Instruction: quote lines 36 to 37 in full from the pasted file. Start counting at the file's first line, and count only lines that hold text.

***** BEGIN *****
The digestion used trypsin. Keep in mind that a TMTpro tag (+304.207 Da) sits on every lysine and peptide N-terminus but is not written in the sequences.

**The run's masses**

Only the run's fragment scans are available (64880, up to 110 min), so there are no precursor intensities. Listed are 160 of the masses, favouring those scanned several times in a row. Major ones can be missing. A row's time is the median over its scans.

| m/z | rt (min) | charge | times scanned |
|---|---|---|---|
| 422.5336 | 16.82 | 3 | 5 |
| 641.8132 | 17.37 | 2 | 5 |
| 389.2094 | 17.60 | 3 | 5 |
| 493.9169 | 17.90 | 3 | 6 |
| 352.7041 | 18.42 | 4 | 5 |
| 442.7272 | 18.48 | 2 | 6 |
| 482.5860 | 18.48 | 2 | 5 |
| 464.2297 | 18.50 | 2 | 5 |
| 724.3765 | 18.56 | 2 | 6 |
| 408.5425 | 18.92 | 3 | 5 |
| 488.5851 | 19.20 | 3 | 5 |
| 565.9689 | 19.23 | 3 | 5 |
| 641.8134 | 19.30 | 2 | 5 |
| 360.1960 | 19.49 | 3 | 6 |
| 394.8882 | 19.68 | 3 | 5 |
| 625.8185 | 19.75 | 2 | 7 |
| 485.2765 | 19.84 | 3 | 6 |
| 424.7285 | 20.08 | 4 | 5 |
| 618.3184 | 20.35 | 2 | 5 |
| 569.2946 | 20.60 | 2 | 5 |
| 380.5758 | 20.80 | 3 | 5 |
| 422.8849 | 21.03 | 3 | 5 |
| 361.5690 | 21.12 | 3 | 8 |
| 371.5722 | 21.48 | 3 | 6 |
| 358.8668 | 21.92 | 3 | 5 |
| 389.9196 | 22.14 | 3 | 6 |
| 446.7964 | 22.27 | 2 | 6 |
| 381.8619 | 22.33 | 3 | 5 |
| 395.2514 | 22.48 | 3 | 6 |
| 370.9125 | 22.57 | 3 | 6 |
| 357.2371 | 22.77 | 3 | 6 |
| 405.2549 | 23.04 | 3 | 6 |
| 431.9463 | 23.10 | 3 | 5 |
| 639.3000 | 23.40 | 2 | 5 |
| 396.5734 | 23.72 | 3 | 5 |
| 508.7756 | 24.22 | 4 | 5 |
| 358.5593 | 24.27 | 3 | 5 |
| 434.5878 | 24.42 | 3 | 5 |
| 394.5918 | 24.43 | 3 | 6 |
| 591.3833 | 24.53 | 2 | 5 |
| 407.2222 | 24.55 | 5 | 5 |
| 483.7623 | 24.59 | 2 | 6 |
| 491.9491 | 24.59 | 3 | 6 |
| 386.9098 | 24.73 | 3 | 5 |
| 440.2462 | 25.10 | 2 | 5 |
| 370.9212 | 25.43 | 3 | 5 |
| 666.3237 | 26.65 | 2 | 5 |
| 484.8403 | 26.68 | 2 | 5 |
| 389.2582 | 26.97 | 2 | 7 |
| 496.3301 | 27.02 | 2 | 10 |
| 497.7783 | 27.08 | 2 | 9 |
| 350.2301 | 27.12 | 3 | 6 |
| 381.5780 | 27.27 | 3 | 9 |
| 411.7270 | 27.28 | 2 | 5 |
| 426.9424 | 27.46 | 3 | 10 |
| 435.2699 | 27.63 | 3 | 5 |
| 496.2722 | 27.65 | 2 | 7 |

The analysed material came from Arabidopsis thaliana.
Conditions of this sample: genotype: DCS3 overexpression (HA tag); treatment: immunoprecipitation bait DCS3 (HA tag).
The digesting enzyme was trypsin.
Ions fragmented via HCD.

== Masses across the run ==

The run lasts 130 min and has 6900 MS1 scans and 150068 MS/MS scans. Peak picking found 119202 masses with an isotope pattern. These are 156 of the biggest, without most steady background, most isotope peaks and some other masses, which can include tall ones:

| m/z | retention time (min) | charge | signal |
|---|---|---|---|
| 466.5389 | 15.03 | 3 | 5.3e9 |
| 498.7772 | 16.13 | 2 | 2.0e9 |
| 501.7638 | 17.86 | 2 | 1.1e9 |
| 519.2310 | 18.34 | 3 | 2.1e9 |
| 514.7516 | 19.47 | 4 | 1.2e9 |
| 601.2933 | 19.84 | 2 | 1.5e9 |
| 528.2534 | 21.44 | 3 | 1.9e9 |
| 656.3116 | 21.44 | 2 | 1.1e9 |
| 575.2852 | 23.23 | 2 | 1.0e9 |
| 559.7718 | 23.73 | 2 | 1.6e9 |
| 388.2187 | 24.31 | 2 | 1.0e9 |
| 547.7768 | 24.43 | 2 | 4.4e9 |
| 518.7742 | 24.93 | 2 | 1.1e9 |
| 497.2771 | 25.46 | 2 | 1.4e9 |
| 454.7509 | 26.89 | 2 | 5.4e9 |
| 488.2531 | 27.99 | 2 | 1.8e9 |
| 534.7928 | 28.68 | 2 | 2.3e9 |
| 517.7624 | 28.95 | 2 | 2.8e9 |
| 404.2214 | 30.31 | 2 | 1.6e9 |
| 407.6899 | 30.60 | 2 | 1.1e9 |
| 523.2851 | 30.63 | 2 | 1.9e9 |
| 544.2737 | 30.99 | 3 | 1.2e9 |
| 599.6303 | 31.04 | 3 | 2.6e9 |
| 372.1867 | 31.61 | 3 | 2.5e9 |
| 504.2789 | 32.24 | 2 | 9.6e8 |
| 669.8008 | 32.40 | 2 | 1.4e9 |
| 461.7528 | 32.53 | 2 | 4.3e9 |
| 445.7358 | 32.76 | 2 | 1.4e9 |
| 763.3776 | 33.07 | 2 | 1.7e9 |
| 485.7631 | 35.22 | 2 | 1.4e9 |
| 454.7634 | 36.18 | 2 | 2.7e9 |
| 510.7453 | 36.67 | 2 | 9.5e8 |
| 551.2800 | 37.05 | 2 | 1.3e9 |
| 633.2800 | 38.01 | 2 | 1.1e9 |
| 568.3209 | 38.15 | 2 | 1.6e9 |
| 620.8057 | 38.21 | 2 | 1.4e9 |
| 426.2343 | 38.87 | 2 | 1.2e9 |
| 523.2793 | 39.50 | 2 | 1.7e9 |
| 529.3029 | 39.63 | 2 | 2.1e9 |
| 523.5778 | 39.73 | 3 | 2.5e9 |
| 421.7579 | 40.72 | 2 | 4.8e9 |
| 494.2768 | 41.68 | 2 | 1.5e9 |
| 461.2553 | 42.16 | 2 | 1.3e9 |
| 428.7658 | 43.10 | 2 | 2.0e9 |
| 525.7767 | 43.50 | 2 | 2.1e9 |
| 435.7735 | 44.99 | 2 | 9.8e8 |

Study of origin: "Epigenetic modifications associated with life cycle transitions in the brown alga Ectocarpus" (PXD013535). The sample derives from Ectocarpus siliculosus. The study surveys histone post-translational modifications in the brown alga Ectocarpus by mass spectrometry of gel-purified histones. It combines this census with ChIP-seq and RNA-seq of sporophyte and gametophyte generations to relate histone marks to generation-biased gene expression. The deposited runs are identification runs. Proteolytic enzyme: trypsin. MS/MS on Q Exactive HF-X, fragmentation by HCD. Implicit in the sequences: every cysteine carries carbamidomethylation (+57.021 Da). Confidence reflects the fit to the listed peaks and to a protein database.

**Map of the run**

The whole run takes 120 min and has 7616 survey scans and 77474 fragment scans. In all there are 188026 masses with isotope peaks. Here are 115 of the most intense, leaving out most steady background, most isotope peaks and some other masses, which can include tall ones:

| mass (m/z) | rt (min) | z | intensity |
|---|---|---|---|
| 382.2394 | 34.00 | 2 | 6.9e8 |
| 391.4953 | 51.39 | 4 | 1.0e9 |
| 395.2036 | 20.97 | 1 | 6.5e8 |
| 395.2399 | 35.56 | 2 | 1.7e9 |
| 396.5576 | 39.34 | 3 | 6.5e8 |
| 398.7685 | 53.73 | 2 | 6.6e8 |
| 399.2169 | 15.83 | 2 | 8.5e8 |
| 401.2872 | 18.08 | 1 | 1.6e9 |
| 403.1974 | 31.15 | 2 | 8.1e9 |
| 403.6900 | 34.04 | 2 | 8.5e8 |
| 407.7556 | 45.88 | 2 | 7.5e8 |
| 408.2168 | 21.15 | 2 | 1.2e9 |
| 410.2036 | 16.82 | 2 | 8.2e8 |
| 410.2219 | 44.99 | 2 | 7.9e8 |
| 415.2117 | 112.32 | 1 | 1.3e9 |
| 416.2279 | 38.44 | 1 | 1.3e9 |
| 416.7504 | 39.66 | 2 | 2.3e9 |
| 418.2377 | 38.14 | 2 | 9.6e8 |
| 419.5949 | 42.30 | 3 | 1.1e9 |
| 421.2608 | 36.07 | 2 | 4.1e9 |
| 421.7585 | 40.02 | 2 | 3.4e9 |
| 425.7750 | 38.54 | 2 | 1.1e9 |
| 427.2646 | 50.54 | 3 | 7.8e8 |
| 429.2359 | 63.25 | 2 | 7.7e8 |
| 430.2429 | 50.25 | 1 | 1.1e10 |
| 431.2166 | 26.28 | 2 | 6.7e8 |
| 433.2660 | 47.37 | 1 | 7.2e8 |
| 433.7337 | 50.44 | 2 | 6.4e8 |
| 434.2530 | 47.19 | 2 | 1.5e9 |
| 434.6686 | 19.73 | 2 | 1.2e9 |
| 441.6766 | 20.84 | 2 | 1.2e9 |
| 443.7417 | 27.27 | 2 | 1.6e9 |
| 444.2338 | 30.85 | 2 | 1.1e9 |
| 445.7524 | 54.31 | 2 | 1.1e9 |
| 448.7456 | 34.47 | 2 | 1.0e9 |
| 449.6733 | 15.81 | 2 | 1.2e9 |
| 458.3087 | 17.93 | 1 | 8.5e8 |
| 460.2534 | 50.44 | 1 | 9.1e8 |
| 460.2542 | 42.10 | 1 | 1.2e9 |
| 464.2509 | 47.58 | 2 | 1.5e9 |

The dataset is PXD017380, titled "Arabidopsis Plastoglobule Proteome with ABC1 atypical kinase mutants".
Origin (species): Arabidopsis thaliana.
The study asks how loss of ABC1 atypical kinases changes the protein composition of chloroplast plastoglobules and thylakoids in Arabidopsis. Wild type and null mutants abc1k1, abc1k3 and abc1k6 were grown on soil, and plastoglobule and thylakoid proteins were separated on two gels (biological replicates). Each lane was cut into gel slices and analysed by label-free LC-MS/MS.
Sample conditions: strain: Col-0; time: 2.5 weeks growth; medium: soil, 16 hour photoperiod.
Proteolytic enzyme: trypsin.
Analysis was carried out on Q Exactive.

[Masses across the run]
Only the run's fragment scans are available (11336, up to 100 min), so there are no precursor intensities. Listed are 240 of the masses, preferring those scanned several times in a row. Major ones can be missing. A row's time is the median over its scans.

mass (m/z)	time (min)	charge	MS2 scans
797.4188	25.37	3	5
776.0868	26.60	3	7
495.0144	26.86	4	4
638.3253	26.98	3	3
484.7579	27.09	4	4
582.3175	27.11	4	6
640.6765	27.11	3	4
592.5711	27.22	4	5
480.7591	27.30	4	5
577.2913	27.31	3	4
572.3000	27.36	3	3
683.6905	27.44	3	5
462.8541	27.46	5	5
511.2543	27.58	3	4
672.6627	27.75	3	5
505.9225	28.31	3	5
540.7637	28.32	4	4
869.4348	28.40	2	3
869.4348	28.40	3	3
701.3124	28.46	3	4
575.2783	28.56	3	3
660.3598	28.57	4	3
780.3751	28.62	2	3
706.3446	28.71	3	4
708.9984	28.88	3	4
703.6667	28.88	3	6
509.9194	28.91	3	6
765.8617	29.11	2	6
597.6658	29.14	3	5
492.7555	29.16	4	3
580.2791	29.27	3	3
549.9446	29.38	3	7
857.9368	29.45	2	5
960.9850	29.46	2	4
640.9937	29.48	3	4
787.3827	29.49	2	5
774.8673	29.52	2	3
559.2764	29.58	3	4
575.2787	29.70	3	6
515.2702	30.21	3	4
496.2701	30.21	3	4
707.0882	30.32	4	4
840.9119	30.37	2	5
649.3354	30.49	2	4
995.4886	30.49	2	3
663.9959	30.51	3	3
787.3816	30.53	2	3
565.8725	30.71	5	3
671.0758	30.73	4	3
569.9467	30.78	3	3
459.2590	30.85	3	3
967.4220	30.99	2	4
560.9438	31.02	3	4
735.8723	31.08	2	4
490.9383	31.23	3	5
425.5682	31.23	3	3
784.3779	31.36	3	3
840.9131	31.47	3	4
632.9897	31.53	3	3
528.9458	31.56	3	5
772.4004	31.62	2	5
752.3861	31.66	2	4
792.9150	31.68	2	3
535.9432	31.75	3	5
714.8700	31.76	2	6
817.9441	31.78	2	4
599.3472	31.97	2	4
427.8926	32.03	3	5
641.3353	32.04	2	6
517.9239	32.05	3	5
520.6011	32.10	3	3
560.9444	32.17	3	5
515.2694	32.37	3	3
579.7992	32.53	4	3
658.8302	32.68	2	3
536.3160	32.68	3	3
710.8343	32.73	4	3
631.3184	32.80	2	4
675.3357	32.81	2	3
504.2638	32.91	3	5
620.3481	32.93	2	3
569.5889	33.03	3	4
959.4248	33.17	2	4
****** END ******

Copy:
| 357.2371 | 22.77 | 3 | 6 |
| 405.2549 | 23.04 | 3 | 6 |